More Connecticut businesses are expanding their workforce, and with staff expansion come new pressures on IT departments to accommodate new employees. Business productivity is increasingly being driven by computer technology, so it’s important to get new workers connected to the company network as quickly as possible. With all the other responsibilities the CIO and IT department have, supporting new hires typically is not high on the list. Keeping pace with an expanding workforce and expanding computing demands is what keeps Connecticut businesses competitive, which is why more IT departments need to adopt new strategies to keep pace with staff expansion.
The Connecticut Department of Labor reports job growth across the state with a steady rise in employment from 2010 until now. Most of that growth has been in non-farming sectors, so you can bet that more many of those jobs are for positions that require computers. Whether new jobs are being added for white collar jobs in an office, or for skilled trade positions and lower paying jobs such as food service, every job these days requires computers. In restaurants, for example, wait staff are being equipped with handheld computers to handle orders, and those computers have to be networked, managed, and updated regularly. Every business has come to rely on computers, and that means someone has to be responsible for setting up employees on company computer systems.
So what do new employees typically need from their IT department? The specifics will vary based on the nature of the business, but there are some basic elements that are common to every growing CT business:
Provisioning New Hardware
Whether it’s a workstation in an office cubicle or mobile point-of-sale systems, new employees need new company computer equipment to do their jobs. That means the IT department has to provision new systems, including wiping hard drives from old computers, loading new software, logging and tracking company equipment, and more. Chances are that the company won’t have extra hardware available to configure in advance, so it will take time and company resources to repurpose existing equipment with the right software and credentials. Equipping new employees is often a good excuse to upgrade aging equipment, but new systems still have to be commissioned and old equipment decommissioned.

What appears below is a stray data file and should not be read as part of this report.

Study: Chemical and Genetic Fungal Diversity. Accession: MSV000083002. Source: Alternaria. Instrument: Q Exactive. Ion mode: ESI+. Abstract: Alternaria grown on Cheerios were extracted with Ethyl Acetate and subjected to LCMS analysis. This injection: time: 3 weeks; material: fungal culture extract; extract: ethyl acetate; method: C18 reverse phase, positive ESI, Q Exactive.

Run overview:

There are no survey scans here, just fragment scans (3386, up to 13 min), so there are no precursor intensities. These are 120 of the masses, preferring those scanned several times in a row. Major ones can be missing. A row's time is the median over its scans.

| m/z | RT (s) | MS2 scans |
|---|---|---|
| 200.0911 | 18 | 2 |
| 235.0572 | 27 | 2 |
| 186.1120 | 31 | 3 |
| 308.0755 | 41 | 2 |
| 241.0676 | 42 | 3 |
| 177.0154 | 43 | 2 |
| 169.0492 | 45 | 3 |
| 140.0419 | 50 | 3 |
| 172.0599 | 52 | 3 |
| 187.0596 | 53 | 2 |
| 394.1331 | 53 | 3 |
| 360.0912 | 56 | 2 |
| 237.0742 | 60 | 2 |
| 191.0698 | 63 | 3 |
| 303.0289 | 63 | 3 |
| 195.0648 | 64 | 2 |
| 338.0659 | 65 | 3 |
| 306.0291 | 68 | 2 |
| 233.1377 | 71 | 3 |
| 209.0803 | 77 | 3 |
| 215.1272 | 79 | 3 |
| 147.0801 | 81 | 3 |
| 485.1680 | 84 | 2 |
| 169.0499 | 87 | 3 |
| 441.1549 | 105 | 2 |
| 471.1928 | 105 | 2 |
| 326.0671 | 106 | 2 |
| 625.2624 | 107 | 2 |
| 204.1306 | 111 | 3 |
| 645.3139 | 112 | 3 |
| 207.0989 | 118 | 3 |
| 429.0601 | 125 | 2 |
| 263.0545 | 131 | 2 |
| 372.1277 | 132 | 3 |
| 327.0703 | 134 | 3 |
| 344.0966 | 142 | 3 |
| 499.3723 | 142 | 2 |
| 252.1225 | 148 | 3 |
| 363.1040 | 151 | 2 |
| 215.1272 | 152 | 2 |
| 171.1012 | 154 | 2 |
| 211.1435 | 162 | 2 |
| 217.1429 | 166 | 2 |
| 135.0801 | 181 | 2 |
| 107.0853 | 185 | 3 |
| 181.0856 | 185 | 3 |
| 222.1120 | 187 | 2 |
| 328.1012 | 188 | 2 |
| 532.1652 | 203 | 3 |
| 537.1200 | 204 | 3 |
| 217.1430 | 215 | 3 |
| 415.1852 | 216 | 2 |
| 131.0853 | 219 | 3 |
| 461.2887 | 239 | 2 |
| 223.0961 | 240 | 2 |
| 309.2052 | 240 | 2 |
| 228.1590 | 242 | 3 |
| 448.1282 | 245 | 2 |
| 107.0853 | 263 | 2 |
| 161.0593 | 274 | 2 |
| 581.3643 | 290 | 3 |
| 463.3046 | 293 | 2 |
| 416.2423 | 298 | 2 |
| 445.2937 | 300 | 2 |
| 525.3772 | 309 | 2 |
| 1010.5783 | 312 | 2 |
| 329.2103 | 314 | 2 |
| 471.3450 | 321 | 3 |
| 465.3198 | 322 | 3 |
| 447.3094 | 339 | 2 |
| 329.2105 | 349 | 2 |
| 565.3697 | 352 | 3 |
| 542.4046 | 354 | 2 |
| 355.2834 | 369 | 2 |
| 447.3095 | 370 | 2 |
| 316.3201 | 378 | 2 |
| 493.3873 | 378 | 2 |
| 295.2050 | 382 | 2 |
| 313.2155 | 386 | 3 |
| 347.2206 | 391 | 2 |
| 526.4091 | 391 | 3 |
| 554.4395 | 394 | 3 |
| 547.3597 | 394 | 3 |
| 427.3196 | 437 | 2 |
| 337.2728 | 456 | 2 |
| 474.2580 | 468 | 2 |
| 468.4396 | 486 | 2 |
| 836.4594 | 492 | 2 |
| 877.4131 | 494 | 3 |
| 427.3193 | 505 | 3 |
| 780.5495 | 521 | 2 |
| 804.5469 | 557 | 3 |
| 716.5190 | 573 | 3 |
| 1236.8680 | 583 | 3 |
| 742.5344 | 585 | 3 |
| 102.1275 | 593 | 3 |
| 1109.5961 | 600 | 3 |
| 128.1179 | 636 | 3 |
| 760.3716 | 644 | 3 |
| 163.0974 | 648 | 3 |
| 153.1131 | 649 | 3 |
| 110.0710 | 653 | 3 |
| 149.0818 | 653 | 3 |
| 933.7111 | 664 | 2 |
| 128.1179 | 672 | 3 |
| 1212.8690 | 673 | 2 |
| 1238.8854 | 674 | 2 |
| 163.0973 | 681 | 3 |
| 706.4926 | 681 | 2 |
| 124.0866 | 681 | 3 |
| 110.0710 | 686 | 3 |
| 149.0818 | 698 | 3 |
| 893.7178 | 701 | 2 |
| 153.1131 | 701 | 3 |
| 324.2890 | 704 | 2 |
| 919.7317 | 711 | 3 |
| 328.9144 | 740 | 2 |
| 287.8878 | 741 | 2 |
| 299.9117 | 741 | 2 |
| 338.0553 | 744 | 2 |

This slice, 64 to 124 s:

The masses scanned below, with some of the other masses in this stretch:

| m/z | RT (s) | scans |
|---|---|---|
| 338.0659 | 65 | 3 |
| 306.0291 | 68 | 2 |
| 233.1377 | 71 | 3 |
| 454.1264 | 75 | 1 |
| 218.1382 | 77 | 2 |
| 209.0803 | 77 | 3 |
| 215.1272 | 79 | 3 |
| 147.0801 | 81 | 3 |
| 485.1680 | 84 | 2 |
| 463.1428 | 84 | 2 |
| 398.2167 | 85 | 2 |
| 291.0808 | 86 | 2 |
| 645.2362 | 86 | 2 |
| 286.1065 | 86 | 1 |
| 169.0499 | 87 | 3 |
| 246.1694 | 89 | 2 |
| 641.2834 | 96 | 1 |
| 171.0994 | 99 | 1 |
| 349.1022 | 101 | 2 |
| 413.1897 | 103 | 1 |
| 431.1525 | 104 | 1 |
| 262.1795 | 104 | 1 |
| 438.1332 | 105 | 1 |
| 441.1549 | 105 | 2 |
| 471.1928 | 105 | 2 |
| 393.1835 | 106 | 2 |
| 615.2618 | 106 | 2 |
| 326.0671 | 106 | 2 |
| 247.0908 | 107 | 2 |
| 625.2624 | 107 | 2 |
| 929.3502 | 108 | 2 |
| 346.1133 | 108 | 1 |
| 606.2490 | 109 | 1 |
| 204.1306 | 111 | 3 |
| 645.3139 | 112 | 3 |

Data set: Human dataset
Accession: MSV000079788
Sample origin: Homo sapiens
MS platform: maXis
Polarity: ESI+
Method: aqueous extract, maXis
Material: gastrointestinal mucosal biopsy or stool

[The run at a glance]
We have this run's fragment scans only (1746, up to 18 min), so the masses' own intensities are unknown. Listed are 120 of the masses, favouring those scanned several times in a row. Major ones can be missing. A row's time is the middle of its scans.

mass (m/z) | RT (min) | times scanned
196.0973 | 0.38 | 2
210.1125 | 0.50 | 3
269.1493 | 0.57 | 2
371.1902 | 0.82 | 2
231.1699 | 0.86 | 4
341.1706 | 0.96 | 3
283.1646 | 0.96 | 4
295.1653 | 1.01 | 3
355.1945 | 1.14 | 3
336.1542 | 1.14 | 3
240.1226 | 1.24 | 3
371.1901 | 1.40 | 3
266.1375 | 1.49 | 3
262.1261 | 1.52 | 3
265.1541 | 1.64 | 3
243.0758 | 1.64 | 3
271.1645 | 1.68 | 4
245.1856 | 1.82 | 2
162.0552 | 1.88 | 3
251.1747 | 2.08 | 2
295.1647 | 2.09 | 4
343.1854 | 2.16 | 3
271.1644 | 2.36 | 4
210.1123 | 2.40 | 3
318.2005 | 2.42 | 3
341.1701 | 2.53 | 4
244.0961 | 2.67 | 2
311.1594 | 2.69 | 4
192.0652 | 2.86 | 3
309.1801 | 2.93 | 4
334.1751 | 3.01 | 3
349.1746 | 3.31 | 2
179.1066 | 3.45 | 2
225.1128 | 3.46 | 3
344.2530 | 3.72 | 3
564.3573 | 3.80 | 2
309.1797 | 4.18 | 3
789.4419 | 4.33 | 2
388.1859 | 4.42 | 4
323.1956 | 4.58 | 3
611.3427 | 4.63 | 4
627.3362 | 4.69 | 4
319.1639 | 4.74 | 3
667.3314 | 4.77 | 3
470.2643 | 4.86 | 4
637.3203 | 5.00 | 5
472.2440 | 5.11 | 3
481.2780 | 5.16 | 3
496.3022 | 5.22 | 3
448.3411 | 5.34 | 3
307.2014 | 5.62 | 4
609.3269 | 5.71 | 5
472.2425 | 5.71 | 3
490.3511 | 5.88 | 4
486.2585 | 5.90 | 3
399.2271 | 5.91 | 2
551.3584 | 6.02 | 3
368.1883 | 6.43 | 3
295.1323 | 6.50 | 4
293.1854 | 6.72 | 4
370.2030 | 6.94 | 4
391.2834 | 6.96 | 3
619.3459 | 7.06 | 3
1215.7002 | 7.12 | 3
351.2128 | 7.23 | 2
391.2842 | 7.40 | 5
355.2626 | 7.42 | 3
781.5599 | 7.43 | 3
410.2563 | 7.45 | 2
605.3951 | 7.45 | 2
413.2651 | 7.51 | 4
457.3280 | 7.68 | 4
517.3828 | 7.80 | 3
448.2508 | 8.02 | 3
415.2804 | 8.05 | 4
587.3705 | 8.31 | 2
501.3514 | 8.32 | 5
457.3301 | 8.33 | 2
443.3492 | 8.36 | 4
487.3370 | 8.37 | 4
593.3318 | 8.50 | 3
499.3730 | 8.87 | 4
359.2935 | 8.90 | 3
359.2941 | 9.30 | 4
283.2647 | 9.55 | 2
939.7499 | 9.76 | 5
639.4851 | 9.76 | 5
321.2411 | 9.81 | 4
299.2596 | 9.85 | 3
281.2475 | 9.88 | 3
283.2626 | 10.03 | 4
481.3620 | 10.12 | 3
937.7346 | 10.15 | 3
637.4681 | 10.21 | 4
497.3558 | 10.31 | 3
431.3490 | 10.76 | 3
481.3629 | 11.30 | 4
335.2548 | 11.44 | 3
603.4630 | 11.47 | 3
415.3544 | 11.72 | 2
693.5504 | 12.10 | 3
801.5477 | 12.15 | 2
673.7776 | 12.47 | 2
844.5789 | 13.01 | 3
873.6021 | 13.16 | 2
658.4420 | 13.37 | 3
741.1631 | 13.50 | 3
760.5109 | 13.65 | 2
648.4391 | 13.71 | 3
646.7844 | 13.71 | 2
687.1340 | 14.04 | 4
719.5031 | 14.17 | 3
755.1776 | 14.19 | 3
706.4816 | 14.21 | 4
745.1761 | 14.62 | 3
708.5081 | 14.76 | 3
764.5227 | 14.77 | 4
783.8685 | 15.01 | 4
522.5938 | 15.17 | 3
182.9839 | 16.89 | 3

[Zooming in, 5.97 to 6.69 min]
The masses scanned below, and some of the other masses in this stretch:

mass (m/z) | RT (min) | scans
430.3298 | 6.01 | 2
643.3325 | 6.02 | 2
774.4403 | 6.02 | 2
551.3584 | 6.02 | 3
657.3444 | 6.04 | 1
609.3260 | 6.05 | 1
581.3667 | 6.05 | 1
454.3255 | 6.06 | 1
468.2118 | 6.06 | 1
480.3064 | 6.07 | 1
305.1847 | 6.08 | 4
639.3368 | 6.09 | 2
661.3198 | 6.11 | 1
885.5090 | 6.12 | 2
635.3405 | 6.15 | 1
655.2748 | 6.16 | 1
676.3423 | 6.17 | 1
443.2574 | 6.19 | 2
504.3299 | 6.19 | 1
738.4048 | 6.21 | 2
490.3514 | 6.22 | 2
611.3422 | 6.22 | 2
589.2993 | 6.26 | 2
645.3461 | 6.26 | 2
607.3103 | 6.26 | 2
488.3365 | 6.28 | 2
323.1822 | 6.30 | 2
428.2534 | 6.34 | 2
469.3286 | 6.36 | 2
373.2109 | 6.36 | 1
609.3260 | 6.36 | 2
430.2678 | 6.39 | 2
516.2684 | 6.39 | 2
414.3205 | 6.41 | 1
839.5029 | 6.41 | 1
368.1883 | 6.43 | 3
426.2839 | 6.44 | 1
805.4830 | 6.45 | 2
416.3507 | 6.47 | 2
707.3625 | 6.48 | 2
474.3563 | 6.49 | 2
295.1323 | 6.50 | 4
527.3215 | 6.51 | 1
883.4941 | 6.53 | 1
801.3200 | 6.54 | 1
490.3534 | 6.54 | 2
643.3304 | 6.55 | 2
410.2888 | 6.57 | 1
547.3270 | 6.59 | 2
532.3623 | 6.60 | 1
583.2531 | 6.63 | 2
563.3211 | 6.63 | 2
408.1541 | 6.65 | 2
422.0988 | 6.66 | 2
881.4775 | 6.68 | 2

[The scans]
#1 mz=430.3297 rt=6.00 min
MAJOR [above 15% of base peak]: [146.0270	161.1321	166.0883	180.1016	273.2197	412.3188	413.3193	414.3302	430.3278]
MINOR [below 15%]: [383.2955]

Access to Computer Resources
Every employee will need secure access to the company’s network. That means providing credentials and authentication. Depending on the employee’s job function, authentication will have to be provided to specific company data assets but not others. For example, a new worker will have to have access to email, departmental printers, etc., but do they need Internet access or access to sensitive information such as personnel files? IT needs to maintain authenticated access to specific company assets, including managing data access as employees’ roles change. For example, most workers work for a probationary period before engaging in full-time employment; credentials may need to change with full-time employment status.
Mobile Computing and BYOD
Today’s employees tend to be mobile, which means they need to access email, company documents, databases, and other resources remotely. Companies are either equipping employees with laptops or tablets, enabling them to use their own smartphones and mobile hardware, or both. That means the IT department has to be responsible for bring-your-own-device (BYOD) strategies as well as securing systems beyond the office using VPN integration or secure servers with added authentication and encrypted data transfers to be sure data is safe when it is accessed remotely. You never know when an employee will log into the company network from an unsecured coffee shop or some other location that could expose unprotected intellectual property.
New employees will require training in company procedures and monitoring to protect intellectual property. For example, is an employee transferring sensitive documents to their personal Google Docs to work on them at home? Are they sharing company files with friends? Are they accessing unauthorized data using “borrowed” credentials? Whether potentially damaging activity is due to ignorance or malicious intent, the best way to uncover these types of problems is with system monitoring, including setting real-time alarms where possible and logging system activity.
Controlling Unauthorized Software
A common problem is users adding their own software to their systems. Whether they are playing games online, using unauthorized chat applications, or just loading unauthorized plug-ins on their favorite web browser, unsanctioned software can create compatibility and security issues. IT managers typically block the ability to load unauthorized applications, but when you authorize employees’ BYOD you need to redouble your antivirus protection and watch for unauthorized apps that could affect the network.
To simplify the IT department’s job and save money on new hires, more companies are outsourcing many of these onboarding IT functions to managed services providers. Using a computer service-for-hire makes it easier to accommodate new employees without disrupting planned IT operations. The IT managed services company can be tasked with provisioning new workstations, managing passwords and authentication, managing software licenses, and much more using the latest asset management tools. They also can handle remote systems monitoring for suspicious or unauthorized activity, and provide systems security including password management and malware protection.
More Connecticut businesses are coming to understand the importance and the pressures of staff expansion. That’s why they are turning to managed service providers to outsource systems provisioning, management, and security.